Housing and Economic Forecasts Point to Rising Activity and Flat Home Prices

Dennis Norman St LouisSpeaking yesterday at a forum at a meeting of the National Association of REALTORS (NAR), several industry “experts” had reasonably optimistic opinions of the housing market and expect home sales to continue on an uptrend through 2012.

Among the experts at the forum was, of course, Lawrence Yun, the chief economist for NAR, who said he felt existing home sales would improve gradually, but unevenly. “If we just hold at the first-quarter sales pace of 5.1 million (home sales), sales this year would rise 4 percent, but the remainder of the year looks better,” Yun said. “We expect 5.3 million existing-home sales this year, up from 4.9 million in 2010, with additional gains in 2012 to about 5.6 million — that’s a sustainable level given the size of our population.”

Yun went on to say that he feels mortgage interest rates will rise gradually as well, hitting 5.5 percent by the end of this year and average 6.0 percent in 2012…a rate he calls “still relatively affordable by historic standards”. “A huge volume of cash sales, supported by the recovery in the stock market, show that smart money is chasing real estate. This implies that there could be a sizeable pent-up demand if mortgages become more readily accessible for qualified buyers,” Yun said.

As for the economy in general, Yun predicts the GDP to grow 2.5 percent this year and 2.7 percent next year while adding 1.5 million to 2 million jobs over the next two years. As a result, he expects the unemployment rate to decline to 8.8 percent by year-end and average 8.6 percent in 2012 before finally returning to a “normal” level of 6 percent around 2015.

Yun is forecasting an increase for new home starts but says they will remain below long-term trends, reaching 603,000 new home starts in 2011 (up from 595,000 in 2010) and continuing to increase until there are about 908,000 new home starts in 2012. As for selling these new homes, Yun predicts a record low number of home sales this year, with only 320,000 new homes selling (wow, for a change I’m the optimist…since January, I’ve been predicting new home sales of 331,000- 361,000 homes this year) increasing to 487,000 in 2012. “A recovery in new homes will be slow because of the extra price discount in the existing home market,” Yun noted. In March, the typical new single-family home cost $53,300 more than an existing home.

Yun appears not to have concern about inflation, predicting the Consumer Price Index will rise 2.9 percent this year, however he did express concern about the effect of oil prices on the economy saying “We’ll be closely watching the impact of fuel costs on consumer spending and inflation — that would slow economic growth, job creation and home sales.”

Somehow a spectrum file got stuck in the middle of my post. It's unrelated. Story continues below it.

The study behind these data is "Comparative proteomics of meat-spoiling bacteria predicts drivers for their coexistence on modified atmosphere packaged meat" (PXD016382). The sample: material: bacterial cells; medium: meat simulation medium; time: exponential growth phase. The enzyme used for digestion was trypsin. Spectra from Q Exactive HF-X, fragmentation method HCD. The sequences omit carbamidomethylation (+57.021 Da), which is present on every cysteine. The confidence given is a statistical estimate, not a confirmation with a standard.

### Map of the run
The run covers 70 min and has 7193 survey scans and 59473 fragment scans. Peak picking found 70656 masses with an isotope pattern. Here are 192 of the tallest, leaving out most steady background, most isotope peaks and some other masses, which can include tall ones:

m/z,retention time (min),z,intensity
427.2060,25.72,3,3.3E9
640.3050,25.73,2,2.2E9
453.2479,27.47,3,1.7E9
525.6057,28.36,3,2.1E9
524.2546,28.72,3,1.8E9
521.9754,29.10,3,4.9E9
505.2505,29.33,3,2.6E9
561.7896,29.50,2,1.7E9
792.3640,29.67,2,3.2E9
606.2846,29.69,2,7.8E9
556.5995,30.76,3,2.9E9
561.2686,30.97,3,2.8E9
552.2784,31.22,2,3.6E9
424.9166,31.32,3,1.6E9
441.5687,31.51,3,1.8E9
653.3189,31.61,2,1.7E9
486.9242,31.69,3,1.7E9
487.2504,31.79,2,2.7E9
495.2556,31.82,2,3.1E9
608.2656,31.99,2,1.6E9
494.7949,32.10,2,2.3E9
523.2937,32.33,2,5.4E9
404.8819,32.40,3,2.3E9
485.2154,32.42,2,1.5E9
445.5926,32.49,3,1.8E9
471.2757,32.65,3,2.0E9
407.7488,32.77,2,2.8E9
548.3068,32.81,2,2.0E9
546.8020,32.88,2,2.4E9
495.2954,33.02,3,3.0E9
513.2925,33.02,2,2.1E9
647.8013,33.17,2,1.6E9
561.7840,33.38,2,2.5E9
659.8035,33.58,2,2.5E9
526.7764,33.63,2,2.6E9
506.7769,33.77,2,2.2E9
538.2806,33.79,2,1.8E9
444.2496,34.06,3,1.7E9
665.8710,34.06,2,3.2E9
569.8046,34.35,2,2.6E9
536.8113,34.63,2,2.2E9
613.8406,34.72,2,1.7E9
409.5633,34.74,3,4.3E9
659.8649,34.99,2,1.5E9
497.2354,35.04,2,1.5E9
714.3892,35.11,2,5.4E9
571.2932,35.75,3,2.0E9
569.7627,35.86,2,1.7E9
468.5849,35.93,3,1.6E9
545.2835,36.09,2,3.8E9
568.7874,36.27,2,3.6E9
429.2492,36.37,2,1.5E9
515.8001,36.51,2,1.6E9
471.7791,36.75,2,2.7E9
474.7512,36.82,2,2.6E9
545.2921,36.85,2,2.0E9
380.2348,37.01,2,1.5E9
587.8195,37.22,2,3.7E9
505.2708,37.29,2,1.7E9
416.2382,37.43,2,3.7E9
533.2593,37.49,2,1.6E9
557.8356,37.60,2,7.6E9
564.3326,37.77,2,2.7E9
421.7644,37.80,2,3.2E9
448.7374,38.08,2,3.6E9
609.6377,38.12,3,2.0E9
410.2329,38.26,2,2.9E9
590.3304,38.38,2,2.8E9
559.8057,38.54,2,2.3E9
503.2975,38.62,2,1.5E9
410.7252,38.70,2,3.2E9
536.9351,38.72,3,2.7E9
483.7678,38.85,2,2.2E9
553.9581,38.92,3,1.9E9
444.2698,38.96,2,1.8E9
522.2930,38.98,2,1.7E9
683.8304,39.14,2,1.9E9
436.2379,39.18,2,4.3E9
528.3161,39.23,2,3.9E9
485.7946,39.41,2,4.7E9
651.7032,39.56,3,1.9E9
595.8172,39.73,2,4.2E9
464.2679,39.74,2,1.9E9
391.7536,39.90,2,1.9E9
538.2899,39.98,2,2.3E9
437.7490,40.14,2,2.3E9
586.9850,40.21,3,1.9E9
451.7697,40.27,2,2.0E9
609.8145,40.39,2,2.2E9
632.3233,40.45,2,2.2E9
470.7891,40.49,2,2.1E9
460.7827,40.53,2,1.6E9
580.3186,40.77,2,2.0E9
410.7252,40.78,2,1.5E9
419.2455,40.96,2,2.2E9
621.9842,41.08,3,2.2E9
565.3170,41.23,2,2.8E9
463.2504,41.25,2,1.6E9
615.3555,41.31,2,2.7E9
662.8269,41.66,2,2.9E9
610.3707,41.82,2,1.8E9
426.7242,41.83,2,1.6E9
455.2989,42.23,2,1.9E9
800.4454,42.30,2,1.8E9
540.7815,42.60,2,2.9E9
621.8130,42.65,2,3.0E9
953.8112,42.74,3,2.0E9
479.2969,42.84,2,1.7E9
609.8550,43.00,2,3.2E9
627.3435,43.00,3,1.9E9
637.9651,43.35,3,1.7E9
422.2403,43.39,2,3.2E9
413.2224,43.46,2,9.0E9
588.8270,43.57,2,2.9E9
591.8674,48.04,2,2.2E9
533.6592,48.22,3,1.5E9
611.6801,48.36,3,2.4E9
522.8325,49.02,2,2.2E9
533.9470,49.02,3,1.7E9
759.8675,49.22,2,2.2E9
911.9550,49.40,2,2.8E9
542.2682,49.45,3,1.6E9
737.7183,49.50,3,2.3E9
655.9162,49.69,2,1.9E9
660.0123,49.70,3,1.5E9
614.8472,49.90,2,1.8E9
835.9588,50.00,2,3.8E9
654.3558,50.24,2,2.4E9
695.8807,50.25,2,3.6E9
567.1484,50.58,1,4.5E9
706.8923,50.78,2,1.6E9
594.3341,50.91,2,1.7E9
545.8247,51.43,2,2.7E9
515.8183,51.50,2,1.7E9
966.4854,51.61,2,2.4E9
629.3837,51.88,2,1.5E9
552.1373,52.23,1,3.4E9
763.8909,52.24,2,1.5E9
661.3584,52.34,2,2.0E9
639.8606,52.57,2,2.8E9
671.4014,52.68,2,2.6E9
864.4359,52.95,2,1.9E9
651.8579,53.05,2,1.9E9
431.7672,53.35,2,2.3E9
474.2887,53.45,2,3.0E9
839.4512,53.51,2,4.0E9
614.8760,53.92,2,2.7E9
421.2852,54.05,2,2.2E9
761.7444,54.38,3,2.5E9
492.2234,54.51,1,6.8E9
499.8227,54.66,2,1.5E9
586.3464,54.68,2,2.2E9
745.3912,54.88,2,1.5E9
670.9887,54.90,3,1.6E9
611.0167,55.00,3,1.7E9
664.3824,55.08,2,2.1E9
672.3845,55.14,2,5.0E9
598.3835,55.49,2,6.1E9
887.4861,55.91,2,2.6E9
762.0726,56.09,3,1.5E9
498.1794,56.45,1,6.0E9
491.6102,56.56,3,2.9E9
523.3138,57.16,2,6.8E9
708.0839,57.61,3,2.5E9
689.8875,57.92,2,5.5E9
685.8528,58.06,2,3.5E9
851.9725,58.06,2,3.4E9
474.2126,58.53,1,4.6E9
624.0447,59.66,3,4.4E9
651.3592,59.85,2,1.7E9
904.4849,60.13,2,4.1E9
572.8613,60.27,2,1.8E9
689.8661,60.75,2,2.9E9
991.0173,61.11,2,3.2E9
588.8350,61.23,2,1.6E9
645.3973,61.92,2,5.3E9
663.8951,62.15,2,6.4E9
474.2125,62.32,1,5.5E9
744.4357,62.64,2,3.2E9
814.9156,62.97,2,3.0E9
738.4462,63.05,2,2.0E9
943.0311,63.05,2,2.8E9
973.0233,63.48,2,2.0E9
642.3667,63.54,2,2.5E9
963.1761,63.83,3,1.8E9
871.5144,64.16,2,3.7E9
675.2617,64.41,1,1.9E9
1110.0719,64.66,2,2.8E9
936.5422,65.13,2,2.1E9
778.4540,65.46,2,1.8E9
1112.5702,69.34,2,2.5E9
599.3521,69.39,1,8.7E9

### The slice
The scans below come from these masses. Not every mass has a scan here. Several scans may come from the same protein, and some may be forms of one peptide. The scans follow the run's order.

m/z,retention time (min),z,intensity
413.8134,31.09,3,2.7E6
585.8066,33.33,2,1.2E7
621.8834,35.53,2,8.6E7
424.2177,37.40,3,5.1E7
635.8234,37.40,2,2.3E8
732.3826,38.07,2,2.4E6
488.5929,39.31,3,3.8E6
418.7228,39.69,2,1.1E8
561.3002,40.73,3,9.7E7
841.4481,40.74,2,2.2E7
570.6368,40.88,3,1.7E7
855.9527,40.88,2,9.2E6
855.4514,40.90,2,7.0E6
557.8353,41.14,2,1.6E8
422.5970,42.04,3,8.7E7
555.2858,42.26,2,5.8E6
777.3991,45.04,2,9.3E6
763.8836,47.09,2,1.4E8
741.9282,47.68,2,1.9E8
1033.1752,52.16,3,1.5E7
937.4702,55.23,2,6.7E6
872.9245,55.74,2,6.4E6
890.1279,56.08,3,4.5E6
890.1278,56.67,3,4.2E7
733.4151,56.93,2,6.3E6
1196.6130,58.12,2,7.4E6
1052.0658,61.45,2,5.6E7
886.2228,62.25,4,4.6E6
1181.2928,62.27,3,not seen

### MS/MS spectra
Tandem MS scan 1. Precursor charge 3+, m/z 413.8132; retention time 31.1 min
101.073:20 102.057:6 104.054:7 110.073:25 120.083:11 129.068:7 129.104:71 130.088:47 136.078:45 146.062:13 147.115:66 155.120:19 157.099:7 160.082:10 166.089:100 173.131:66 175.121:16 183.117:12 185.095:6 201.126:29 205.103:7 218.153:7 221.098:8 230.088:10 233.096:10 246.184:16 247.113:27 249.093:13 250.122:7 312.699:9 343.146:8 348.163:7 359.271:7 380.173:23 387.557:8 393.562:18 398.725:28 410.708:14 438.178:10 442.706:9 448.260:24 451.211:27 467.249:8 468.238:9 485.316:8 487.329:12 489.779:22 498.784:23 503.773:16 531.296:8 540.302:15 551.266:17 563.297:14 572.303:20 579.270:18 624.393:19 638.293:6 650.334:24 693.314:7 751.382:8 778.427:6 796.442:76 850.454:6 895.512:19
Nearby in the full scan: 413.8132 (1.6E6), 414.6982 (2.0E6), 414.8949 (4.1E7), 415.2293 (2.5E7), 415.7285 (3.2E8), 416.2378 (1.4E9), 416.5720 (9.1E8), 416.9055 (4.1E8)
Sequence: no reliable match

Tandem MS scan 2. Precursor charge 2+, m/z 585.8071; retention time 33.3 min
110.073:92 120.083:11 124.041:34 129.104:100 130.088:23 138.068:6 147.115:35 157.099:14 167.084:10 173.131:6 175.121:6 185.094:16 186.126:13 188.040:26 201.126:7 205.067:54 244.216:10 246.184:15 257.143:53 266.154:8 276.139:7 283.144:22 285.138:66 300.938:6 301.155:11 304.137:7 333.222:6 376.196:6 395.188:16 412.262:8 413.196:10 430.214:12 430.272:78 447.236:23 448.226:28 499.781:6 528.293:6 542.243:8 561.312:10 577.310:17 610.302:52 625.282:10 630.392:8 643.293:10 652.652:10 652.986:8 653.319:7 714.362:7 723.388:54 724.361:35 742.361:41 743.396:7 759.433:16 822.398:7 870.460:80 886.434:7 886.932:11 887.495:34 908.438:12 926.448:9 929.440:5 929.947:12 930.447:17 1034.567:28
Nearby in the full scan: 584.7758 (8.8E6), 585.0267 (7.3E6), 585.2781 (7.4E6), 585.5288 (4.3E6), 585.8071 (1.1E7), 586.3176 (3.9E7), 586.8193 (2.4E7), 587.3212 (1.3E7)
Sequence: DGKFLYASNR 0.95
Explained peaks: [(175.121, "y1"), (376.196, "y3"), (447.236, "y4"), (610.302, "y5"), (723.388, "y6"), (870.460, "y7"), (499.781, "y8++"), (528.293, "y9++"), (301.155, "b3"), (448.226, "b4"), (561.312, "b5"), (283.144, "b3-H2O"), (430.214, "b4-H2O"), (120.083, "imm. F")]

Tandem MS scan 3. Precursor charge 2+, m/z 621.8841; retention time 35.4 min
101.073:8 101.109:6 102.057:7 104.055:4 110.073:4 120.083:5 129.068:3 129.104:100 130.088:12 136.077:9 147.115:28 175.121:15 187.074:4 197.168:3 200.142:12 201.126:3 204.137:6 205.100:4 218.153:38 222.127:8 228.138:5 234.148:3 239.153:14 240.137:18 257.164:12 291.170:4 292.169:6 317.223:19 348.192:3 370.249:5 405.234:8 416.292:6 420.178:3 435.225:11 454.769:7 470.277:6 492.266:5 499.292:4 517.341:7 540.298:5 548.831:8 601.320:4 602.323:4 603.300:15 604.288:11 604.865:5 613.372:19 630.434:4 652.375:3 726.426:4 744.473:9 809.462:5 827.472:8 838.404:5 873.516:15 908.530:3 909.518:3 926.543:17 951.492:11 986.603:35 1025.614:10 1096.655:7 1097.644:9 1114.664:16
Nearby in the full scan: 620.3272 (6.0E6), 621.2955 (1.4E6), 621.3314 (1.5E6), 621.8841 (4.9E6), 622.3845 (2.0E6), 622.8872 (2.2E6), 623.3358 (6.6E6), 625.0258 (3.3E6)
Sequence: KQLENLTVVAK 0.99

Yun said apartment rents are trending upward and are likely to rise at faster rates as occupancy increases. “Following the correction in home prices, it has now become more affordable to buy in most of the country. Twice as many renters had enough income to buy a home in 2010 in comparison with 2005, so we have a much larger pool of financially qualified renters,” Yun said. “Rising rents and excellent housing affordability conditions will encourage potential buyers who’ve been on the sidelines.”

For existing homes, Yun sees no appreciation in home prices, but, no further declines either, predicting that the median price for existing homes will stay near $170,000 over the next two years.

Joining Yun at the forum was Frank Nothaft, chief economist at Freddie Mac. Nothaft appeared to have a similar view of the market as Yun stating “Economic activity will accelerate this year — there will be no double dip in the economy.” He’s more optimistic than Yun on job growth, expecting 2.0 million to 2.5 million jobs created in 2011 with unemployment dipping to 8.4 percent by the end of the year.

Nothaft feels mortgage interest rates will hit 5.25 percent by year end, and home sales will increase 5 percent this year from 2010 and with regard to home prices, Nothaft said “national home price indices are close to a bottom and prices are likely to bottom sometime this year”.

So, there you have it…pretty much what we’ve been seeing and feeling lately…the housing market has pretty well bottomed out and from here we are headed to a recovery, albeit a long, slow one.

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